Tagged: FrontierWars

The Raid on Columbus

In the winter of 1915/16 Mexican counter-counter-revolutionary (I think), Pancho Villa, was on the losing end of his fight against “Primer Jefe” First Chief Venustiano Carranza. The “Villistas” as Pancho Villa and his men were called, were holed up in the Chihuahua Mountains and were desperate for supplies to continue. Three miles across the US/Mexican border was the town of Columbus, New Mexico, which could provide the necessary guns, horses, food, and blankets.

Before dawn on 9 March, 1916, Pancho Villa and 500 Villistas attacked Columbus and Camp Furlong just outside of town where 120 troopers of Headquarters, H, and F Troops of the 13th Cavalry were stationed. The garrison at Camp Furlong was saved by the actions of two lieutenants, one barefoot, who organized a defense around the post’s guard shack with the headquarters troop’s machinegun platoon. Once the Villistas were beaten back at the camp, F troop moved into Columbus where the civilians were fighting back from the brick schoolhouse while Pancho Villa and his men looted and burned the rest of the town. They arrived just in time to prevent the Villistas from robbing Columbus’ bank when a well-placed Hotchkiss machine gun prevented any attacker from crossing Broadway, Columbus’ main street.

The raid was successful, if at a heavy cost, as Pancho Villa stole hundreds of horses, rifles and pistols, and much needed food and blankets from the town at the cost 90 casualties, 70 of whom were killed. But he wasn’t counting on the natural aggressiveness of the United States Cavalryman. As Pancho Villa raced to the border, and then 15 miles into Mexico, the regimental executive officer with 40 men dogged them for the next 8 hours, killing or wounding another 250 Villistas, and forcing Pancho Villa to abandon much of his booty.

In the end Pancho Villa suffered over 300 casualties and the Americans eleven troopers and ten civilians killed and another dozen wounded in the Battle of Columbus. The raid sent shockwaves through the United States, particularity the death of the pregnant Mary James, who was killed by the Villistas fleeing the burning Hoover Hotel. President Wilson would authorize a punitive expedition into Mexico led by LTG John J. “Blackjack” Pershing to capture or kill Pancho Villa.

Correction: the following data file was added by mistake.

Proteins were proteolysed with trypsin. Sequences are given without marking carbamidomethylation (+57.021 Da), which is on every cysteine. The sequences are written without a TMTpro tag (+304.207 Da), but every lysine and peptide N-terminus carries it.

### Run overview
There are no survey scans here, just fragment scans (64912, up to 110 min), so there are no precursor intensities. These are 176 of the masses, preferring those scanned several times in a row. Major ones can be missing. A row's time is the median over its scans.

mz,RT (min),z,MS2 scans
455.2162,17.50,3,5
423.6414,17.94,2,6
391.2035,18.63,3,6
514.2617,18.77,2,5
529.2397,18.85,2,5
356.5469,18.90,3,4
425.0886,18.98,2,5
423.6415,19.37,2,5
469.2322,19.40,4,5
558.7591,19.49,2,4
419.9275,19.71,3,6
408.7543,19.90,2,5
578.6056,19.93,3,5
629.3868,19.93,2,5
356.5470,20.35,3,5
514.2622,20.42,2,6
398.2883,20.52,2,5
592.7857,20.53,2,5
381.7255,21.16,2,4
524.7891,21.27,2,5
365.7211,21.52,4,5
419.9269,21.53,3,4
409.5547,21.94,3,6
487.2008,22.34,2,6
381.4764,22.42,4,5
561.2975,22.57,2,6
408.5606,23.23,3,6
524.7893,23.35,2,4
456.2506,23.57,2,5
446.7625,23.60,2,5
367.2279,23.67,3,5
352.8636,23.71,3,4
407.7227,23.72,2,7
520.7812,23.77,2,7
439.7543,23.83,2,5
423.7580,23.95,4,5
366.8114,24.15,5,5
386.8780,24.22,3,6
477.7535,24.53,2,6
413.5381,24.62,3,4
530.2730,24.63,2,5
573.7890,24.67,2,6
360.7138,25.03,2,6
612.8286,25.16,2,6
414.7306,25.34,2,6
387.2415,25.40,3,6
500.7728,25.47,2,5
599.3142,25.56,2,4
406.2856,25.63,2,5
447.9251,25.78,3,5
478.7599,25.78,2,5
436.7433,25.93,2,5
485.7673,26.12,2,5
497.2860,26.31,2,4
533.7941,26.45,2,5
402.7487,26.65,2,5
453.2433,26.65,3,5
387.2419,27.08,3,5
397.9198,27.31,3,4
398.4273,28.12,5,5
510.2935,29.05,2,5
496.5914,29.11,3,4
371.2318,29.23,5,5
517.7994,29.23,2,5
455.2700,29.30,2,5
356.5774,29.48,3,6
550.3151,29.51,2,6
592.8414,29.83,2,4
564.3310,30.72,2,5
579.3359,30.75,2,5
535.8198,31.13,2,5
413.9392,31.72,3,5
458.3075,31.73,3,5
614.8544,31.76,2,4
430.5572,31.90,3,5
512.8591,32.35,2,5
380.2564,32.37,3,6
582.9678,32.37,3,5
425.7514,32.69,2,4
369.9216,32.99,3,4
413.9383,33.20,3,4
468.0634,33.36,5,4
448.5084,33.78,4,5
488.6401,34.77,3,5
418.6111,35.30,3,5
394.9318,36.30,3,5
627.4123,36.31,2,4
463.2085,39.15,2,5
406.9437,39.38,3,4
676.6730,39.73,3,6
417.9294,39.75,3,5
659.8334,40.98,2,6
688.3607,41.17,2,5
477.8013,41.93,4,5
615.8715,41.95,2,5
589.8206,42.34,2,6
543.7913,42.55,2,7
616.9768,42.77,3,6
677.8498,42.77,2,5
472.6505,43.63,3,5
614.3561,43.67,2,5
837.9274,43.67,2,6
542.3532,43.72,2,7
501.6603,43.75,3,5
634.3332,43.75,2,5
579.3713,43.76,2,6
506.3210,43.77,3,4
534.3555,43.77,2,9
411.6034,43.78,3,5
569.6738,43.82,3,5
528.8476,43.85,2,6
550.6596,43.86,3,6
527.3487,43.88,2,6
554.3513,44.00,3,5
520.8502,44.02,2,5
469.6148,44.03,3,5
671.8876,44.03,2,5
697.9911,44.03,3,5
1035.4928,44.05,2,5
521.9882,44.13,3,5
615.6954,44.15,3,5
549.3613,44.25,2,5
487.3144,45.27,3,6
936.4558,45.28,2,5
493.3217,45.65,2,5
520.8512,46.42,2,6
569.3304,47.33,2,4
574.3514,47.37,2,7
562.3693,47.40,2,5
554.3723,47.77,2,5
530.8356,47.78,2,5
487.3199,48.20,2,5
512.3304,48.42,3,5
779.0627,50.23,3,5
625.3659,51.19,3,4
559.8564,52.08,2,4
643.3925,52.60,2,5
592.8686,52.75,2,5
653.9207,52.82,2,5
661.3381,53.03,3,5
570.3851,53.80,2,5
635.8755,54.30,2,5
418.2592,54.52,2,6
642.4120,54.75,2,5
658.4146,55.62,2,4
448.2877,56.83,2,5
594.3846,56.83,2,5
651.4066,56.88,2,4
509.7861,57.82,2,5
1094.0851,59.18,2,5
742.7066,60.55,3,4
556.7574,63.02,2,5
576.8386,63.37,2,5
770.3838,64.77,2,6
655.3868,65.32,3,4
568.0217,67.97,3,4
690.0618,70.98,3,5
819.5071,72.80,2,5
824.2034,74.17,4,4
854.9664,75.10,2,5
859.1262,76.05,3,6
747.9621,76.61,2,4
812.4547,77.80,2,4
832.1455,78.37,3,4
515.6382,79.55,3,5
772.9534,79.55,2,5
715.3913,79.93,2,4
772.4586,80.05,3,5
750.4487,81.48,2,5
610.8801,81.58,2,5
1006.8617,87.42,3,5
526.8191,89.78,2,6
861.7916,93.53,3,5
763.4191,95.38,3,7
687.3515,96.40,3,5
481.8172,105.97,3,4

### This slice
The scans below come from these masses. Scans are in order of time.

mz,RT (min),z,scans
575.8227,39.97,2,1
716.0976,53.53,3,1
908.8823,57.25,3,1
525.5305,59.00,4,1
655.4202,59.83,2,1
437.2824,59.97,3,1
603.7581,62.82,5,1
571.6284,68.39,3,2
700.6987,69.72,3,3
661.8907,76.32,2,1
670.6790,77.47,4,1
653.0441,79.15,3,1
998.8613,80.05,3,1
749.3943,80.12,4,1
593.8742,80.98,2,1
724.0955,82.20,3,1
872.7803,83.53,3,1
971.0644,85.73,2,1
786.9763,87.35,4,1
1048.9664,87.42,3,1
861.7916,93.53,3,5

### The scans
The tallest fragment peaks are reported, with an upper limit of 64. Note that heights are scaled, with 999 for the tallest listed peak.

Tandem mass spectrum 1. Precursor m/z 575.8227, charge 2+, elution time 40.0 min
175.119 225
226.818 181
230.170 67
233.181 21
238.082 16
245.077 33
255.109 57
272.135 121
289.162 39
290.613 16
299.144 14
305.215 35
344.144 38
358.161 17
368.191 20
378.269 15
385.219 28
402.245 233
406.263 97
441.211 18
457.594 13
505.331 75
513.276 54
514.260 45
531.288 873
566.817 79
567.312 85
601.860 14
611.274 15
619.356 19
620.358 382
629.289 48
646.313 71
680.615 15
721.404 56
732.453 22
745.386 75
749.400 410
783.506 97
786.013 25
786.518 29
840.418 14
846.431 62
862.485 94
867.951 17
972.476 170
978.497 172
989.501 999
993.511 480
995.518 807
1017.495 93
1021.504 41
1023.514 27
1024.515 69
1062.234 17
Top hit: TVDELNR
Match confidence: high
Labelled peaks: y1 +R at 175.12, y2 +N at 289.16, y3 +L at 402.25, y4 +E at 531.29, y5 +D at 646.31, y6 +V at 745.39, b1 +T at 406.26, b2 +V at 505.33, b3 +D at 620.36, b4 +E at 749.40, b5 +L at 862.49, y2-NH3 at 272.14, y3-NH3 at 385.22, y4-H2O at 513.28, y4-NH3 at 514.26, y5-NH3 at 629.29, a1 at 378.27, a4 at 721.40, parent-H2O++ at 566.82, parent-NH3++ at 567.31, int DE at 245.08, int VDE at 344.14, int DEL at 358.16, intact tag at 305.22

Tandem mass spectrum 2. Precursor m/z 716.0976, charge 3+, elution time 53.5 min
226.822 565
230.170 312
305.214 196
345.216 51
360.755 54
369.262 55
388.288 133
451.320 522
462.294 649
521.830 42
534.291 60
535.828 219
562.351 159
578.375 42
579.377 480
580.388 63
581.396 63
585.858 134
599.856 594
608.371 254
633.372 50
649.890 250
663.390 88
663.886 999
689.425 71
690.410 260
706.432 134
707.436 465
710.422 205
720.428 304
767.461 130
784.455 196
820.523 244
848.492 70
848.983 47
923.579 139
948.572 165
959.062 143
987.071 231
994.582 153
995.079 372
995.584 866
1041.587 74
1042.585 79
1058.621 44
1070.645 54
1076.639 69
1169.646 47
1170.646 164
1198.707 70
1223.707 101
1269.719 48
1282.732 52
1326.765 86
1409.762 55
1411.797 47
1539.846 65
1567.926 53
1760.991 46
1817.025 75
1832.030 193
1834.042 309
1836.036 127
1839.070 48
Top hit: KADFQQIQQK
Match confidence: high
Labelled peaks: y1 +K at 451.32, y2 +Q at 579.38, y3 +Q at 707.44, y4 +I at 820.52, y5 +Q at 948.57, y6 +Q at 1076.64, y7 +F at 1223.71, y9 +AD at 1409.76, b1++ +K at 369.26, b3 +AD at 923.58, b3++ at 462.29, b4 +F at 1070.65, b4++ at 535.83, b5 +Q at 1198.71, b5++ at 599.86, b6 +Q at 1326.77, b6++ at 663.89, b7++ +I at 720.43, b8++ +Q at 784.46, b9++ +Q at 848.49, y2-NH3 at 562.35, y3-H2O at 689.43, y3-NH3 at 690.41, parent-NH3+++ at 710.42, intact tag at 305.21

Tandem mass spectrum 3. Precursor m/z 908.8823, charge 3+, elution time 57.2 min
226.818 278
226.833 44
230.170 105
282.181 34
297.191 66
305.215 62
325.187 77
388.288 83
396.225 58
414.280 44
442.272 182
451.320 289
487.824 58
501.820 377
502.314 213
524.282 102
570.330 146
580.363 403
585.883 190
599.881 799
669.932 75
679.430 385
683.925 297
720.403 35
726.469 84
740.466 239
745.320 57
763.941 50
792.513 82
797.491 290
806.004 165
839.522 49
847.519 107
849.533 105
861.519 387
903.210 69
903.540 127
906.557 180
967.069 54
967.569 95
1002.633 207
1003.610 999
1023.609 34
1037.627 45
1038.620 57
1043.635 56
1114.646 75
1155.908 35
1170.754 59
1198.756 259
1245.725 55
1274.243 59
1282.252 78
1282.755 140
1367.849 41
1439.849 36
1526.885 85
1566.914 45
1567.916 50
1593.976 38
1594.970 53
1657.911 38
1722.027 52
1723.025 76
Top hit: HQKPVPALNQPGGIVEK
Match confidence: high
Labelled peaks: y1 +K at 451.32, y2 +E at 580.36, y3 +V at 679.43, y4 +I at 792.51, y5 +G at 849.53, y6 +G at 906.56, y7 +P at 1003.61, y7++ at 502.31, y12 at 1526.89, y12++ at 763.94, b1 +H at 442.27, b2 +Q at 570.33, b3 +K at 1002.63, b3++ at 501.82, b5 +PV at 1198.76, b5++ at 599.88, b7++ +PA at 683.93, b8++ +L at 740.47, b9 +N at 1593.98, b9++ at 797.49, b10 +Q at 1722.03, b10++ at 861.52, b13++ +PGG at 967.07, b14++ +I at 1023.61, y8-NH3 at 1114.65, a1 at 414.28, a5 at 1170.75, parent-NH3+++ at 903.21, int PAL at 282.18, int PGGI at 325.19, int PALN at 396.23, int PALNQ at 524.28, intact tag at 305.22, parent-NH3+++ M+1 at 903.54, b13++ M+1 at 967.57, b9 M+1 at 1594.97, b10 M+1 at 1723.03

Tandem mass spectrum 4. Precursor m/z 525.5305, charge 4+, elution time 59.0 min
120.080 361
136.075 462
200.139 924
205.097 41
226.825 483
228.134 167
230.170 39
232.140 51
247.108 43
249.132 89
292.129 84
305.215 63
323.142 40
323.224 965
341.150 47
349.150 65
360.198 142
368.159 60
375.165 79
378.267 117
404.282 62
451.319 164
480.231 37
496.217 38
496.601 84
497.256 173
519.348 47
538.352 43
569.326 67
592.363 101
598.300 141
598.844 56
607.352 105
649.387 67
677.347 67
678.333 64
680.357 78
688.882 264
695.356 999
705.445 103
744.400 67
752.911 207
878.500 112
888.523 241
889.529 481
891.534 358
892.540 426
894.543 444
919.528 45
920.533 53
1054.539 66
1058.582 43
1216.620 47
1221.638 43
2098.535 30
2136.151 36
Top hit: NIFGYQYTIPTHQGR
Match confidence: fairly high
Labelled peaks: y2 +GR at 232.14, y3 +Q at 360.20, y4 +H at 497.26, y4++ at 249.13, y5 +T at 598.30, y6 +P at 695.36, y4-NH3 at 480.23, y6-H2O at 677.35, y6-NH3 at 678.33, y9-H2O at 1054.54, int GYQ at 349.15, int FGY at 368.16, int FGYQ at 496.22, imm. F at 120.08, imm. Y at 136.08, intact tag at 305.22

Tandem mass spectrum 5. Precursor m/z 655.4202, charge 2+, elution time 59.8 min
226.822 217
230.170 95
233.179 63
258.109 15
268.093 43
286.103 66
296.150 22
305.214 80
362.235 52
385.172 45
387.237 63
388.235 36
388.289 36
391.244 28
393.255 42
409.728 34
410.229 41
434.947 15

The Battle of the Pumpkin Fields

At the Treaty of Paris in 1783 which ended the American Revolution, Great Britain ceded parts of the province of Quebec west of Pennsylvania, south of the Great Lakes, and north of the Ohio River to the nacent United States of America. Known as the “Old Northwest” or “Ohio Country”, the cessation consisted of the present day American states of Ohio, Indiana, Illinois, Michigan, Wisconsin, and northeastern Minnesota. Since the government under the Articles of Confederation had no provision to tax, the new US government expected raise money to pay off its war debt through the selling of land in the Northwest Territory to settlers. In the Ohio Country lived Britain’s Indian allies during the American Revolution, whose lands were recognized by the Americans, but forfeit, as per the terms of the Treaty of Paris. The area was a vast wilderness punctuated by only a few Indian nations, but the Indian culture demanded vast amounts of land for hunting grounds in addition to their semi nomadic system of agriculture. The settlers arriving in the Northwest Territory to claim their land naturally led to conflict with the Indian nations and led to increasing bloodshed along the frontier. Moreover, despite the Treaty of Paris, the British had no plans to evacuate their troops from the area, and still occupied Fort Detroit in the late 1780s. The British secretly desired a client buffer state between Canada and the United States, which would keep the Great Lakes under British control, and provide an exclusive market for their manufactured goods, upon which the Indians were dependent but had no way of producing on their own.